Tuesday 24 May 2022 | 00:57 | SYDNEY
Tuesday 24 May 2022 | 00:57 | SYDNEY

Assumptions behind the Malaysia deal


Andrew Carr


27 July 2011 15:10

I think the Malaysia asylum-seeker swap is good policy. It is another small step towards a long-term regional solution to the problem. There are, however, a number of big assumptions built into the agreement:

  1. Asylum seekers will learn about the deal, and decide it isn't worth risking their lives heading to Australia if they will be automatically sent back to Malaysia.
  2. This attitude will persist beyond the 800 who are instantly returned under the terms of the deal, permanently deterring people smuggling (rather than just causing a short-term reduction).
  3. Granting exemptions to the return of the young and elderly would have encouraged people smugglers to pack more of them onto boats to Australia.
  4. Malaysia can exercise some control, all the way down to street-level police officers, to protect those sent back.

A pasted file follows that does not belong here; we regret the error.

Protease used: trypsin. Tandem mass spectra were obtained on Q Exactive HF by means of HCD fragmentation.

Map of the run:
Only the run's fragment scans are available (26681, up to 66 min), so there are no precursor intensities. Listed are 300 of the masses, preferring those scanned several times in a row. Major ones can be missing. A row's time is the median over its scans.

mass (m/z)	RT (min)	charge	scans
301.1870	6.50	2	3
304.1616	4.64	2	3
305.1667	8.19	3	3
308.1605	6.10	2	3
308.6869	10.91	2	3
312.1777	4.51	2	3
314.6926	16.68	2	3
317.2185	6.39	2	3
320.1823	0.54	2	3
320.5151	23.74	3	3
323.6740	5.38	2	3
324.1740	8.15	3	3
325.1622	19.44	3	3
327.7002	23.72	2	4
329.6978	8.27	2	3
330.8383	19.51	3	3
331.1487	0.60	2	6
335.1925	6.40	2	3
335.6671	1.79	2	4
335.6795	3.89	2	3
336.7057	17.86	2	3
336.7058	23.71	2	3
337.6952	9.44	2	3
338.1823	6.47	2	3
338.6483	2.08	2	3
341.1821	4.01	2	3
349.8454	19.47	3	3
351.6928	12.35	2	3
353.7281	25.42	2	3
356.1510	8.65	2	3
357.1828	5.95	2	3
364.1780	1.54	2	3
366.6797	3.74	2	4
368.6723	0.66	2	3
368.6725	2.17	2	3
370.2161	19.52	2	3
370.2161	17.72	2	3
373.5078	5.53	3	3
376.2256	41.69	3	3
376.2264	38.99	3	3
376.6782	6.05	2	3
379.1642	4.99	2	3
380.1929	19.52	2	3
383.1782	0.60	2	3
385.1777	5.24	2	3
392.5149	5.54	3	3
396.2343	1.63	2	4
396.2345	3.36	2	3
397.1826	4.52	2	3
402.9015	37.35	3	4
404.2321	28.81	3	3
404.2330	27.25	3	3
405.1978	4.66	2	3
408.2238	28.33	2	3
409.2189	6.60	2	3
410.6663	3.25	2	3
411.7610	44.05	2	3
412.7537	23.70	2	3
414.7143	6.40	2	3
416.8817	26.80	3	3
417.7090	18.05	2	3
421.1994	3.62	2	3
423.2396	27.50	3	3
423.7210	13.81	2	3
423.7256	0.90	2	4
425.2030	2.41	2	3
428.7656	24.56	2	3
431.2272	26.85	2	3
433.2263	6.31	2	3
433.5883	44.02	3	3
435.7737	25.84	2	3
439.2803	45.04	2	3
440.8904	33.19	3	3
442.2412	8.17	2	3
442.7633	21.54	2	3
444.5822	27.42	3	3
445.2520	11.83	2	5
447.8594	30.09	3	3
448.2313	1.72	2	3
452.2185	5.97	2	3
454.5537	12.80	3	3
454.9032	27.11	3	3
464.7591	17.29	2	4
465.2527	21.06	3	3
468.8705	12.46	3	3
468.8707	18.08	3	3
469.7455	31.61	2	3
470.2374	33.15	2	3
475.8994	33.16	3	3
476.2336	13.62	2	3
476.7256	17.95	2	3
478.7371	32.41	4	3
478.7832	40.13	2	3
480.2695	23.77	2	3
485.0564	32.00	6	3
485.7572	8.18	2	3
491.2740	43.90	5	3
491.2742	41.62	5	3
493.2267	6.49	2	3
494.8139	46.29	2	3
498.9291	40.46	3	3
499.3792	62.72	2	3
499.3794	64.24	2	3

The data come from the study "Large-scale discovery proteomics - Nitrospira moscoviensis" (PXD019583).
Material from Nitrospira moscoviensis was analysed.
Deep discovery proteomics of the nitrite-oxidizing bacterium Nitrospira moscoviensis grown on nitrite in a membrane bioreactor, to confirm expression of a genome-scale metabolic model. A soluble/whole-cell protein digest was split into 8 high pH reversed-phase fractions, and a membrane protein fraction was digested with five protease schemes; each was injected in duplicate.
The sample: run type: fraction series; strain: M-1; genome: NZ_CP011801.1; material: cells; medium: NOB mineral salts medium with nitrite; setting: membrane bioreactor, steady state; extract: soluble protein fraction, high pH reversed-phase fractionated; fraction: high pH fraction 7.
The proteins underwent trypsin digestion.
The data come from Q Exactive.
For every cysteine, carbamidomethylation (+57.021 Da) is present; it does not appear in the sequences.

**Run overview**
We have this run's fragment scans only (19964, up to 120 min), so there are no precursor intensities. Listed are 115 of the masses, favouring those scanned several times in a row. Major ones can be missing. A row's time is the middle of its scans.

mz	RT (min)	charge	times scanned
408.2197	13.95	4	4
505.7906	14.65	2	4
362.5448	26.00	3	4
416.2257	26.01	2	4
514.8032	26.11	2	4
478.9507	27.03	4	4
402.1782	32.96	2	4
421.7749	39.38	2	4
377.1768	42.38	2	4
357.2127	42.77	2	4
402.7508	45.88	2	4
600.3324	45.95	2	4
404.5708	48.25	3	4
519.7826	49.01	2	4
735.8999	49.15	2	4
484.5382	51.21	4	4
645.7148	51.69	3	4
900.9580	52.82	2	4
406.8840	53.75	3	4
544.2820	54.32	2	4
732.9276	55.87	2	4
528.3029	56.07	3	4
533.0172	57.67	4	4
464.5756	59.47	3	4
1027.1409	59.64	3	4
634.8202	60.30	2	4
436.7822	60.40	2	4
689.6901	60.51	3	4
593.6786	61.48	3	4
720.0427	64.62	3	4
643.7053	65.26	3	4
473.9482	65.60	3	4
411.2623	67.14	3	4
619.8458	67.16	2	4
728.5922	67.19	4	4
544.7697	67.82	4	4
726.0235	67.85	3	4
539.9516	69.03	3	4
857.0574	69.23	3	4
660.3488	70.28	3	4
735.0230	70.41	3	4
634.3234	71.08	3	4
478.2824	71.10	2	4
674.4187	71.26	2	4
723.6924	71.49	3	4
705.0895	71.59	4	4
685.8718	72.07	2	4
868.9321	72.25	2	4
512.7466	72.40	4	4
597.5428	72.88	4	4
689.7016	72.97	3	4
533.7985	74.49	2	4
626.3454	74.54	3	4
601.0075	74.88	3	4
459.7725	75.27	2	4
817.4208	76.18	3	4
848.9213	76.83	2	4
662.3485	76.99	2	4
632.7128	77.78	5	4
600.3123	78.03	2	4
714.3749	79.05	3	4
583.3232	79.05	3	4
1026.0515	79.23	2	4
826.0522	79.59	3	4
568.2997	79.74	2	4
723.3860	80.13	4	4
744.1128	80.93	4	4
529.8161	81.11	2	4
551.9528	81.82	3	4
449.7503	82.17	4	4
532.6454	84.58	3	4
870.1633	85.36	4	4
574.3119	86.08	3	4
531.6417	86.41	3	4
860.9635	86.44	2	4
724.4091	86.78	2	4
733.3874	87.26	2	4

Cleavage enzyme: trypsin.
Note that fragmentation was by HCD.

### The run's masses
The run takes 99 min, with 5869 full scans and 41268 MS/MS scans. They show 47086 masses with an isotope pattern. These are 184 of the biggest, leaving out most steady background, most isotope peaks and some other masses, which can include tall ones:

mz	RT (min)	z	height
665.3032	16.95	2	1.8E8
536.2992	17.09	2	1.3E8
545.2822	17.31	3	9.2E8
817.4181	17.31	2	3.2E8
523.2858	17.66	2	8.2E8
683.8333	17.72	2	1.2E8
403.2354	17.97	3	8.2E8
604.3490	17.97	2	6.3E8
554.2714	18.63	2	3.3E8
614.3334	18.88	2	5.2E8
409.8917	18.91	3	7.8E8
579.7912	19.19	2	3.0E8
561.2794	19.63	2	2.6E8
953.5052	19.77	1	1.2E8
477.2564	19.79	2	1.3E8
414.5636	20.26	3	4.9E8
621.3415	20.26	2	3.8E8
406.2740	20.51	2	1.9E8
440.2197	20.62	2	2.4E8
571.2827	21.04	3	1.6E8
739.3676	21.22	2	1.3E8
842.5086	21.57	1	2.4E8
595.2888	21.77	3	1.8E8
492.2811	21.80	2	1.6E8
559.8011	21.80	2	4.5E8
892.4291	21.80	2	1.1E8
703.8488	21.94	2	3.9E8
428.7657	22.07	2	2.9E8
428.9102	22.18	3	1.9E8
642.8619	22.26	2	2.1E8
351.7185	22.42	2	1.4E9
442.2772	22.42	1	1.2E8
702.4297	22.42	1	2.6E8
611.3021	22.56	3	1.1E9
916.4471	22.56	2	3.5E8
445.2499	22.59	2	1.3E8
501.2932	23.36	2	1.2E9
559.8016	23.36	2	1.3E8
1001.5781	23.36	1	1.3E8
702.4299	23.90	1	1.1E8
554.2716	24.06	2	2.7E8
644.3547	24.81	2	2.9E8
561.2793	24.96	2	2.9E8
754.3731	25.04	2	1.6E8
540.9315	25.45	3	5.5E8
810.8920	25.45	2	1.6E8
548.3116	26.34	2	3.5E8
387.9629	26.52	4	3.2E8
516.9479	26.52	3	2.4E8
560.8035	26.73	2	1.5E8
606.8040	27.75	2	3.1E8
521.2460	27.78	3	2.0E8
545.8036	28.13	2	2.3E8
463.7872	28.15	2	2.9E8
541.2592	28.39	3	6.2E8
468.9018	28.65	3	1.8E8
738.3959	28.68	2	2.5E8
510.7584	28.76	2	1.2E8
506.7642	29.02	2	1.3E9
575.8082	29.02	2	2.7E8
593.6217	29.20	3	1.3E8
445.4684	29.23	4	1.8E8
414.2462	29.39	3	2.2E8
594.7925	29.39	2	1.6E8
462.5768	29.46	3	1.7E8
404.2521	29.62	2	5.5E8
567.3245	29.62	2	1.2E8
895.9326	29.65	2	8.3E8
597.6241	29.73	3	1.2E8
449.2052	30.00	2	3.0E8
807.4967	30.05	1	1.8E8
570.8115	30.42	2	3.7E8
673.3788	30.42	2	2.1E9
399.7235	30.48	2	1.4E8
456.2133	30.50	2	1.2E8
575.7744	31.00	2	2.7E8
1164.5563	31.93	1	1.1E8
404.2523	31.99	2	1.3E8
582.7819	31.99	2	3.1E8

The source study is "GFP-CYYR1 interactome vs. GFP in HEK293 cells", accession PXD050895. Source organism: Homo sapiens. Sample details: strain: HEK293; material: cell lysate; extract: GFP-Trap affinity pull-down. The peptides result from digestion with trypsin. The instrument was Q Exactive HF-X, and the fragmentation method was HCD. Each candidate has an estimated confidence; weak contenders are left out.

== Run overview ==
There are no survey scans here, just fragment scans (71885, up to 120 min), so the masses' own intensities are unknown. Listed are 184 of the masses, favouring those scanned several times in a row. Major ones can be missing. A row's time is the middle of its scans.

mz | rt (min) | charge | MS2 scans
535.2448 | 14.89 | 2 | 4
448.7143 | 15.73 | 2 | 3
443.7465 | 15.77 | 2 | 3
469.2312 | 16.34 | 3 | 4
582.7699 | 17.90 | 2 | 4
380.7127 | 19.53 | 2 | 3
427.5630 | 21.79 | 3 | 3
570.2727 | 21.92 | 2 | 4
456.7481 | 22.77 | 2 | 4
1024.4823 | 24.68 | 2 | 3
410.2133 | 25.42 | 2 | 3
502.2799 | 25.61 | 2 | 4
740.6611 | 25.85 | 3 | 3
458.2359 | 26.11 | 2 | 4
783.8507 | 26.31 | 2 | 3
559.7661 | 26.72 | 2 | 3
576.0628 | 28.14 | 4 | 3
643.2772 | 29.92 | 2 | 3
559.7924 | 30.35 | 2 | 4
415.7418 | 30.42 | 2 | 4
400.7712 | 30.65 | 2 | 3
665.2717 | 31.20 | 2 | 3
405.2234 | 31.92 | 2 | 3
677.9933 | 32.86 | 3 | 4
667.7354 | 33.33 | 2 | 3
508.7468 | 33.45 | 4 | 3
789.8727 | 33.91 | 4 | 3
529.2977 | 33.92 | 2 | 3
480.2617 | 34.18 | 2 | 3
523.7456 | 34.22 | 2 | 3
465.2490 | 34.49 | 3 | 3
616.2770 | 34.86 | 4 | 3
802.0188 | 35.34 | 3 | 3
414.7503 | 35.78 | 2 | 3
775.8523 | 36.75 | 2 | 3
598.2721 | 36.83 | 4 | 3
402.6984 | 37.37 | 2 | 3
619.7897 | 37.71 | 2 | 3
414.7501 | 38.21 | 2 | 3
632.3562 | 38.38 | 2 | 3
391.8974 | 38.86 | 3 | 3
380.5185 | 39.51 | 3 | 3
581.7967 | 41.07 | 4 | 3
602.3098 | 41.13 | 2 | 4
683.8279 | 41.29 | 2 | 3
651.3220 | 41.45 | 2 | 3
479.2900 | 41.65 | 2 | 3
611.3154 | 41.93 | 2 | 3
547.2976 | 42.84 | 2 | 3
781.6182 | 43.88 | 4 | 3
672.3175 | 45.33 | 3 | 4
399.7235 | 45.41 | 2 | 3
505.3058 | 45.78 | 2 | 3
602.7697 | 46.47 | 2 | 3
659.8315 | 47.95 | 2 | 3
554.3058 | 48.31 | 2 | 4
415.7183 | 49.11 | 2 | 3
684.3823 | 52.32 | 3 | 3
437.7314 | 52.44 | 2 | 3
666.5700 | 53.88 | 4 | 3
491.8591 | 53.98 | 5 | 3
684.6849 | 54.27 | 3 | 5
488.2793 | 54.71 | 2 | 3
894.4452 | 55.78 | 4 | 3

5. The Australian public will come to see the swap as providing a certainty and control to the process (all 4000 arrivals we take as part of the swap will be UNHCR-approved).
  6. Other countries in the region will endorse the swap as a way to address their biggest problem (sheer numbers), and will seek to participate.

All of those assumptions can be challenged. Right now the Government is taking heat over Number #3, but #1 and #5 are more important, and in both cases, the mechanism for a shift in attitudes isn't clear. Number #4 presents the biggest long-term risk to the deal, while #6 is the biggest opportunity. 

And you know what they say about assumptions...

Photo by Flickr user UN Photo.